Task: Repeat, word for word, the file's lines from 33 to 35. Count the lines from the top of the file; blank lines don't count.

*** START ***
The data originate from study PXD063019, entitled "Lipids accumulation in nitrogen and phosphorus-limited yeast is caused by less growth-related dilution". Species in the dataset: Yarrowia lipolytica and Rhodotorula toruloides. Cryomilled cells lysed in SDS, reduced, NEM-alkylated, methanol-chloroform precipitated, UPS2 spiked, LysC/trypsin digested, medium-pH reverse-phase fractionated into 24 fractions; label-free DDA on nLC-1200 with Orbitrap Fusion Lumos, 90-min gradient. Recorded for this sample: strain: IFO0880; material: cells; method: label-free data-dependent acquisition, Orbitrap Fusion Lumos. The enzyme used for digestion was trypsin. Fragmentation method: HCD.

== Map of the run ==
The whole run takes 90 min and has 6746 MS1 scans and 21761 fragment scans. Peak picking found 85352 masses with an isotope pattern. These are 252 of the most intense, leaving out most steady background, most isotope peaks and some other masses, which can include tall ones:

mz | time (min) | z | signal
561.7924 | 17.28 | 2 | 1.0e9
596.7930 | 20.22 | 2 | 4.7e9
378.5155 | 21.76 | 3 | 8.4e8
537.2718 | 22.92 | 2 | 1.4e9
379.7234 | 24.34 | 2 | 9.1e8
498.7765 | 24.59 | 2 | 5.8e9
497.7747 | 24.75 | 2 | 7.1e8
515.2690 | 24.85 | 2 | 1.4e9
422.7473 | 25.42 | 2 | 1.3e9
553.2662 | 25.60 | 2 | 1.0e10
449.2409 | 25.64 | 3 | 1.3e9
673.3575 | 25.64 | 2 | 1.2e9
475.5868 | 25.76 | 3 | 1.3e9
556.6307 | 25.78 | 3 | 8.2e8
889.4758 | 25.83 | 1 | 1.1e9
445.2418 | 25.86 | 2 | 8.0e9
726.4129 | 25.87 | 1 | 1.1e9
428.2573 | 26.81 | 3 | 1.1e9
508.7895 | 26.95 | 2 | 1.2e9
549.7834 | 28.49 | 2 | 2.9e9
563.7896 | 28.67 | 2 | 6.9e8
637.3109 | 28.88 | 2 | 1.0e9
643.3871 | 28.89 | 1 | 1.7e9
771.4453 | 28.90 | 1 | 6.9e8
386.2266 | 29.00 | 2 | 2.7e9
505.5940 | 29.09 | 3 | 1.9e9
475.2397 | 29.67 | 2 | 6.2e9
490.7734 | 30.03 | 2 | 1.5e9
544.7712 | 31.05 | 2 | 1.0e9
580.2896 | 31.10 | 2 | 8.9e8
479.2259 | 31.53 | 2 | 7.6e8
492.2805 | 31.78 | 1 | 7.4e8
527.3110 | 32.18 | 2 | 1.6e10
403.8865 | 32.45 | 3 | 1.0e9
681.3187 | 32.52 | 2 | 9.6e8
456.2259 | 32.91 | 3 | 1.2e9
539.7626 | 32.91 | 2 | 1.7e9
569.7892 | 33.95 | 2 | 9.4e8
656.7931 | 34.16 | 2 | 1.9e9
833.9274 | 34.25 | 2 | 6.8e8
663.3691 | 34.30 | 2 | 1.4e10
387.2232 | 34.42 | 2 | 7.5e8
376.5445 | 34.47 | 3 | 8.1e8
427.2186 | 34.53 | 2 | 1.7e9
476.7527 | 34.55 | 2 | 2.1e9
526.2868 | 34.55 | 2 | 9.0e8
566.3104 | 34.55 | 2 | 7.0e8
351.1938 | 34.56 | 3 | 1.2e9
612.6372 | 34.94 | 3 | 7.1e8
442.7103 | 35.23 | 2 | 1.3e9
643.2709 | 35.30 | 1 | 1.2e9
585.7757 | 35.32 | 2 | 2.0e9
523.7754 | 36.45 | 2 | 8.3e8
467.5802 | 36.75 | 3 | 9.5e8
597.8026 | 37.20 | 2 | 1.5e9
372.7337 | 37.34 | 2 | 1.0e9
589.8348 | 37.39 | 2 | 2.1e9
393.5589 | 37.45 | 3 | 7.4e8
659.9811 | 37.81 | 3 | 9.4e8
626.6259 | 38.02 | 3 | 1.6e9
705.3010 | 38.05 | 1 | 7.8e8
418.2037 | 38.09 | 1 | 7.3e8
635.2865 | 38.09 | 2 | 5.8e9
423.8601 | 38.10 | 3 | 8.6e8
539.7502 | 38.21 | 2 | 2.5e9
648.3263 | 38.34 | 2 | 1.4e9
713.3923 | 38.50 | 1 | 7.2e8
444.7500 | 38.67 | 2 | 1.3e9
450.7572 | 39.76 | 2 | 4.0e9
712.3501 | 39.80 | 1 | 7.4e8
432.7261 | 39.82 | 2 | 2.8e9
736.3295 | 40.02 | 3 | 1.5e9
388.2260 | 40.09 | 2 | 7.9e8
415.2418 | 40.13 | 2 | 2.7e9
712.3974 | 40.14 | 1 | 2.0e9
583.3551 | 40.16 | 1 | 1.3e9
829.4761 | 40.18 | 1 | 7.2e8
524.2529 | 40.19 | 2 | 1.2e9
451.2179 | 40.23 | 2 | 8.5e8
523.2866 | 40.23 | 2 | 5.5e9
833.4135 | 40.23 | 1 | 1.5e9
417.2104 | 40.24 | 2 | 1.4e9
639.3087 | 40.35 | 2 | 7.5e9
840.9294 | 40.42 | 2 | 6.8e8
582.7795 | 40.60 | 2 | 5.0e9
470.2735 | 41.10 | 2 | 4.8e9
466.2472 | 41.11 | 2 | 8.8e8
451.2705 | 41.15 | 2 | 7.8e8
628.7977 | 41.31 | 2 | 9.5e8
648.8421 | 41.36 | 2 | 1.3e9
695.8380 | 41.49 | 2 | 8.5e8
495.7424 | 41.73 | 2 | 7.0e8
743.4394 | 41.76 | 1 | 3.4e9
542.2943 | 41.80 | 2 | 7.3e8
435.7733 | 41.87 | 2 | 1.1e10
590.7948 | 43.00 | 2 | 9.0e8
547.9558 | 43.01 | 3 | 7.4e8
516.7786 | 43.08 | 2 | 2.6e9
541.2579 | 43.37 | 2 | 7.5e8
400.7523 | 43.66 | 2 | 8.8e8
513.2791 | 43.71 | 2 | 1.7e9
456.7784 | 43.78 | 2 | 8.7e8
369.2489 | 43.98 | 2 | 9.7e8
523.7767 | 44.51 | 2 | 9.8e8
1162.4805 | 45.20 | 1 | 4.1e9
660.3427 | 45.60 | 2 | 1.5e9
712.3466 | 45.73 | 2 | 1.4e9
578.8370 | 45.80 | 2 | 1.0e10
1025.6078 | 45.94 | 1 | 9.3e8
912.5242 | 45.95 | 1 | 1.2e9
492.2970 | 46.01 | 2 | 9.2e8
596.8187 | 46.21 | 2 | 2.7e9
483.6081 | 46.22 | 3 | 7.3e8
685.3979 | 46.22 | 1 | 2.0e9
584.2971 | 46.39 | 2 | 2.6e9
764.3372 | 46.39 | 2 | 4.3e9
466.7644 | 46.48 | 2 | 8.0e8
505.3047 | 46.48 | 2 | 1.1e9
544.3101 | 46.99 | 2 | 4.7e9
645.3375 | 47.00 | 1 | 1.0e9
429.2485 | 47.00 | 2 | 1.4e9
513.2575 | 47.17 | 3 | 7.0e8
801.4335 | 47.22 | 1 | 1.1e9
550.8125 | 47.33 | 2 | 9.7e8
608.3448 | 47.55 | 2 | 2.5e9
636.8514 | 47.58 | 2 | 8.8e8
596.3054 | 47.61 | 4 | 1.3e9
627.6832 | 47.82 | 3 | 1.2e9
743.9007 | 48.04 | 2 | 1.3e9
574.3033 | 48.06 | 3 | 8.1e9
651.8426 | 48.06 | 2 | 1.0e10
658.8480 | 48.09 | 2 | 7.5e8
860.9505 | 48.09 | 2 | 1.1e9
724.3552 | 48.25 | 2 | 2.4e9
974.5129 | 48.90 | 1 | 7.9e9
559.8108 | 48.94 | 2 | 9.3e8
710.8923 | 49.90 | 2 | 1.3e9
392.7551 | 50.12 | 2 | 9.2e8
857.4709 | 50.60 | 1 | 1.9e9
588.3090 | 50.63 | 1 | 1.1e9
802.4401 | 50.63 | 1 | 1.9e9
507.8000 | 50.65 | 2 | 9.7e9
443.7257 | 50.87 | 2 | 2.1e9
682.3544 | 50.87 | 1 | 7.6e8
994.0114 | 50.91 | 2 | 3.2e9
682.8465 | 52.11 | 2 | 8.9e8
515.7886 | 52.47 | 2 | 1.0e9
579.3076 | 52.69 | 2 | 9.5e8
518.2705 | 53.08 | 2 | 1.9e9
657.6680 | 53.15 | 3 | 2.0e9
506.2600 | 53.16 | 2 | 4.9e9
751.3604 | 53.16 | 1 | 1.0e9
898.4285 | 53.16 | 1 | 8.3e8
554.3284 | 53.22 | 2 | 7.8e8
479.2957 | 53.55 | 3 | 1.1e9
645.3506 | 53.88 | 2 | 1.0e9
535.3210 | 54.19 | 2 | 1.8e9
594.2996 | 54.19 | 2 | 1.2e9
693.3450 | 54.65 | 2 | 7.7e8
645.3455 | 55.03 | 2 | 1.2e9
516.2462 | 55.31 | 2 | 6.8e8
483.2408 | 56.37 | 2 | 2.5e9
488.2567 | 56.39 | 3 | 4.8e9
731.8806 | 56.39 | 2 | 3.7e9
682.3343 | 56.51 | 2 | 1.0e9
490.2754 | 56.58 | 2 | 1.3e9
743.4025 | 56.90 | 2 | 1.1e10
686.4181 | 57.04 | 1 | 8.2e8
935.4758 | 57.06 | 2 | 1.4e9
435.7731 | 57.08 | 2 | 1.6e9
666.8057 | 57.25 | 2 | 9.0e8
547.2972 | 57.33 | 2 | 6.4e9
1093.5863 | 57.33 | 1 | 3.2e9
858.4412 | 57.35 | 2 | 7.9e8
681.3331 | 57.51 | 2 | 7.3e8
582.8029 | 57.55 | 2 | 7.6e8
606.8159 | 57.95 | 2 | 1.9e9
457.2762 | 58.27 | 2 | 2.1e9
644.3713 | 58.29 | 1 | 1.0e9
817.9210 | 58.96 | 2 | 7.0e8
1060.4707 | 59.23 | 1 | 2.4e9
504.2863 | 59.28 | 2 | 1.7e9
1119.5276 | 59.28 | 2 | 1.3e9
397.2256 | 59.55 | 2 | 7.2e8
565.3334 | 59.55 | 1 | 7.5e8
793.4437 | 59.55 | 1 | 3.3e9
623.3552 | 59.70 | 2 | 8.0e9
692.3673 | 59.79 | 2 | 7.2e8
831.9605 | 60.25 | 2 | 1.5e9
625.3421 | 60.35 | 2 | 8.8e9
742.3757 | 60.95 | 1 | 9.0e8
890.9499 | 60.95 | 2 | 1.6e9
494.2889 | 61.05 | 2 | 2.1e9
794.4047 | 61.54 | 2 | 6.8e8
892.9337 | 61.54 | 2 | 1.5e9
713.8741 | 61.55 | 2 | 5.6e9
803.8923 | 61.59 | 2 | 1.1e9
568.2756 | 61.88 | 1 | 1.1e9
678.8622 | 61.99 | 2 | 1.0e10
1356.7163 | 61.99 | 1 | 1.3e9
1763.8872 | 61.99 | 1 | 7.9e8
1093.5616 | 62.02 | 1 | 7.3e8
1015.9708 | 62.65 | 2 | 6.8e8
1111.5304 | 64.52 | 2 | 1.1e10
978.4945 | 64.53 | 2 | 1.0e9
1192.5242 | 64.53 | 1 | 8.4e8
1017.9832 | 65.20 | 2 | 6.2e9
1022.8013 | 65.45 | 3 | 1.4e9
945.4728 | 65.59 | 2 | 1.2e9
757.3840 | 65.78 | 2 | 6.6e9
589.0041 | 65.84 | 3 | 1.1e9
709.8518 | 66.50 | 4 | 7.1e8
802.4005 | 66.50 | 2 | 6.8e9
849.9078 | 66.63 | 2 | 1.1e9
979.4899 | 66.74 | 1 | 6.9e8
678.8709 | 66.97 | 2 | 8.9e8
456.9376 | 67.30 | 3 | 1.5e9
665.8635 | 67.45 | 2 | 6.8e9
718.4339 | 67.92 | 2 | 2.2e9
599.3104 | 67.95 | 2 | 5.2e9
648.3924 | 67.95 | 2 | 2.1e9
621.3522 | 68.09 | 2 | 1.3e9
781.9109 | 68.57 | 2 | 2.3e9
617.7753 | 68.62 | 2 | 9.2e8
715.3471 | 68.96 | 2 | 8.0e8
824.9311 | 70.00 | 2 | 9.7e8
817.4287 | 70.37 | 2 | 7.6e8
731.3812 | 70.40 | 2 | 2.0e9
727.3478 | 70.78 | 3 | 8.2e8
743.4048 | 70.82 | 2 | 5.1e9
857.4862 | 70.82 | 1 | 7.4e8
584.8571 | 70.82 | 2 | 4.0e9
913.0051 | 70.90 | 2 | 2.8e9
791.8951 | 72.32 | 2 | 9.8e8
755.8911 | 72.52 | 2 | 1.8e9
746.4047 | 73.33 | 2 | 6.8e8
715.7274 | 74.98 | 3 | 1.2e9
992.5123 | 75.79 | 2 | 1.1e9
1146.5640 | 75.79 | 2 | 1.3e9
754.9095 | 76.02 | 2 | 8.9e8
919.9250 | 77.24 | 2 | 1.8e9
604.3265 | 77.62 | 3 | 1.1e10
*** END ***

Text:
544.7712 | 31.05 | 2 | 1.0e9
580.2896 | 31.10 | 2 | 8.9e8
479.2259 | 31.53 | 2 | 7.6e8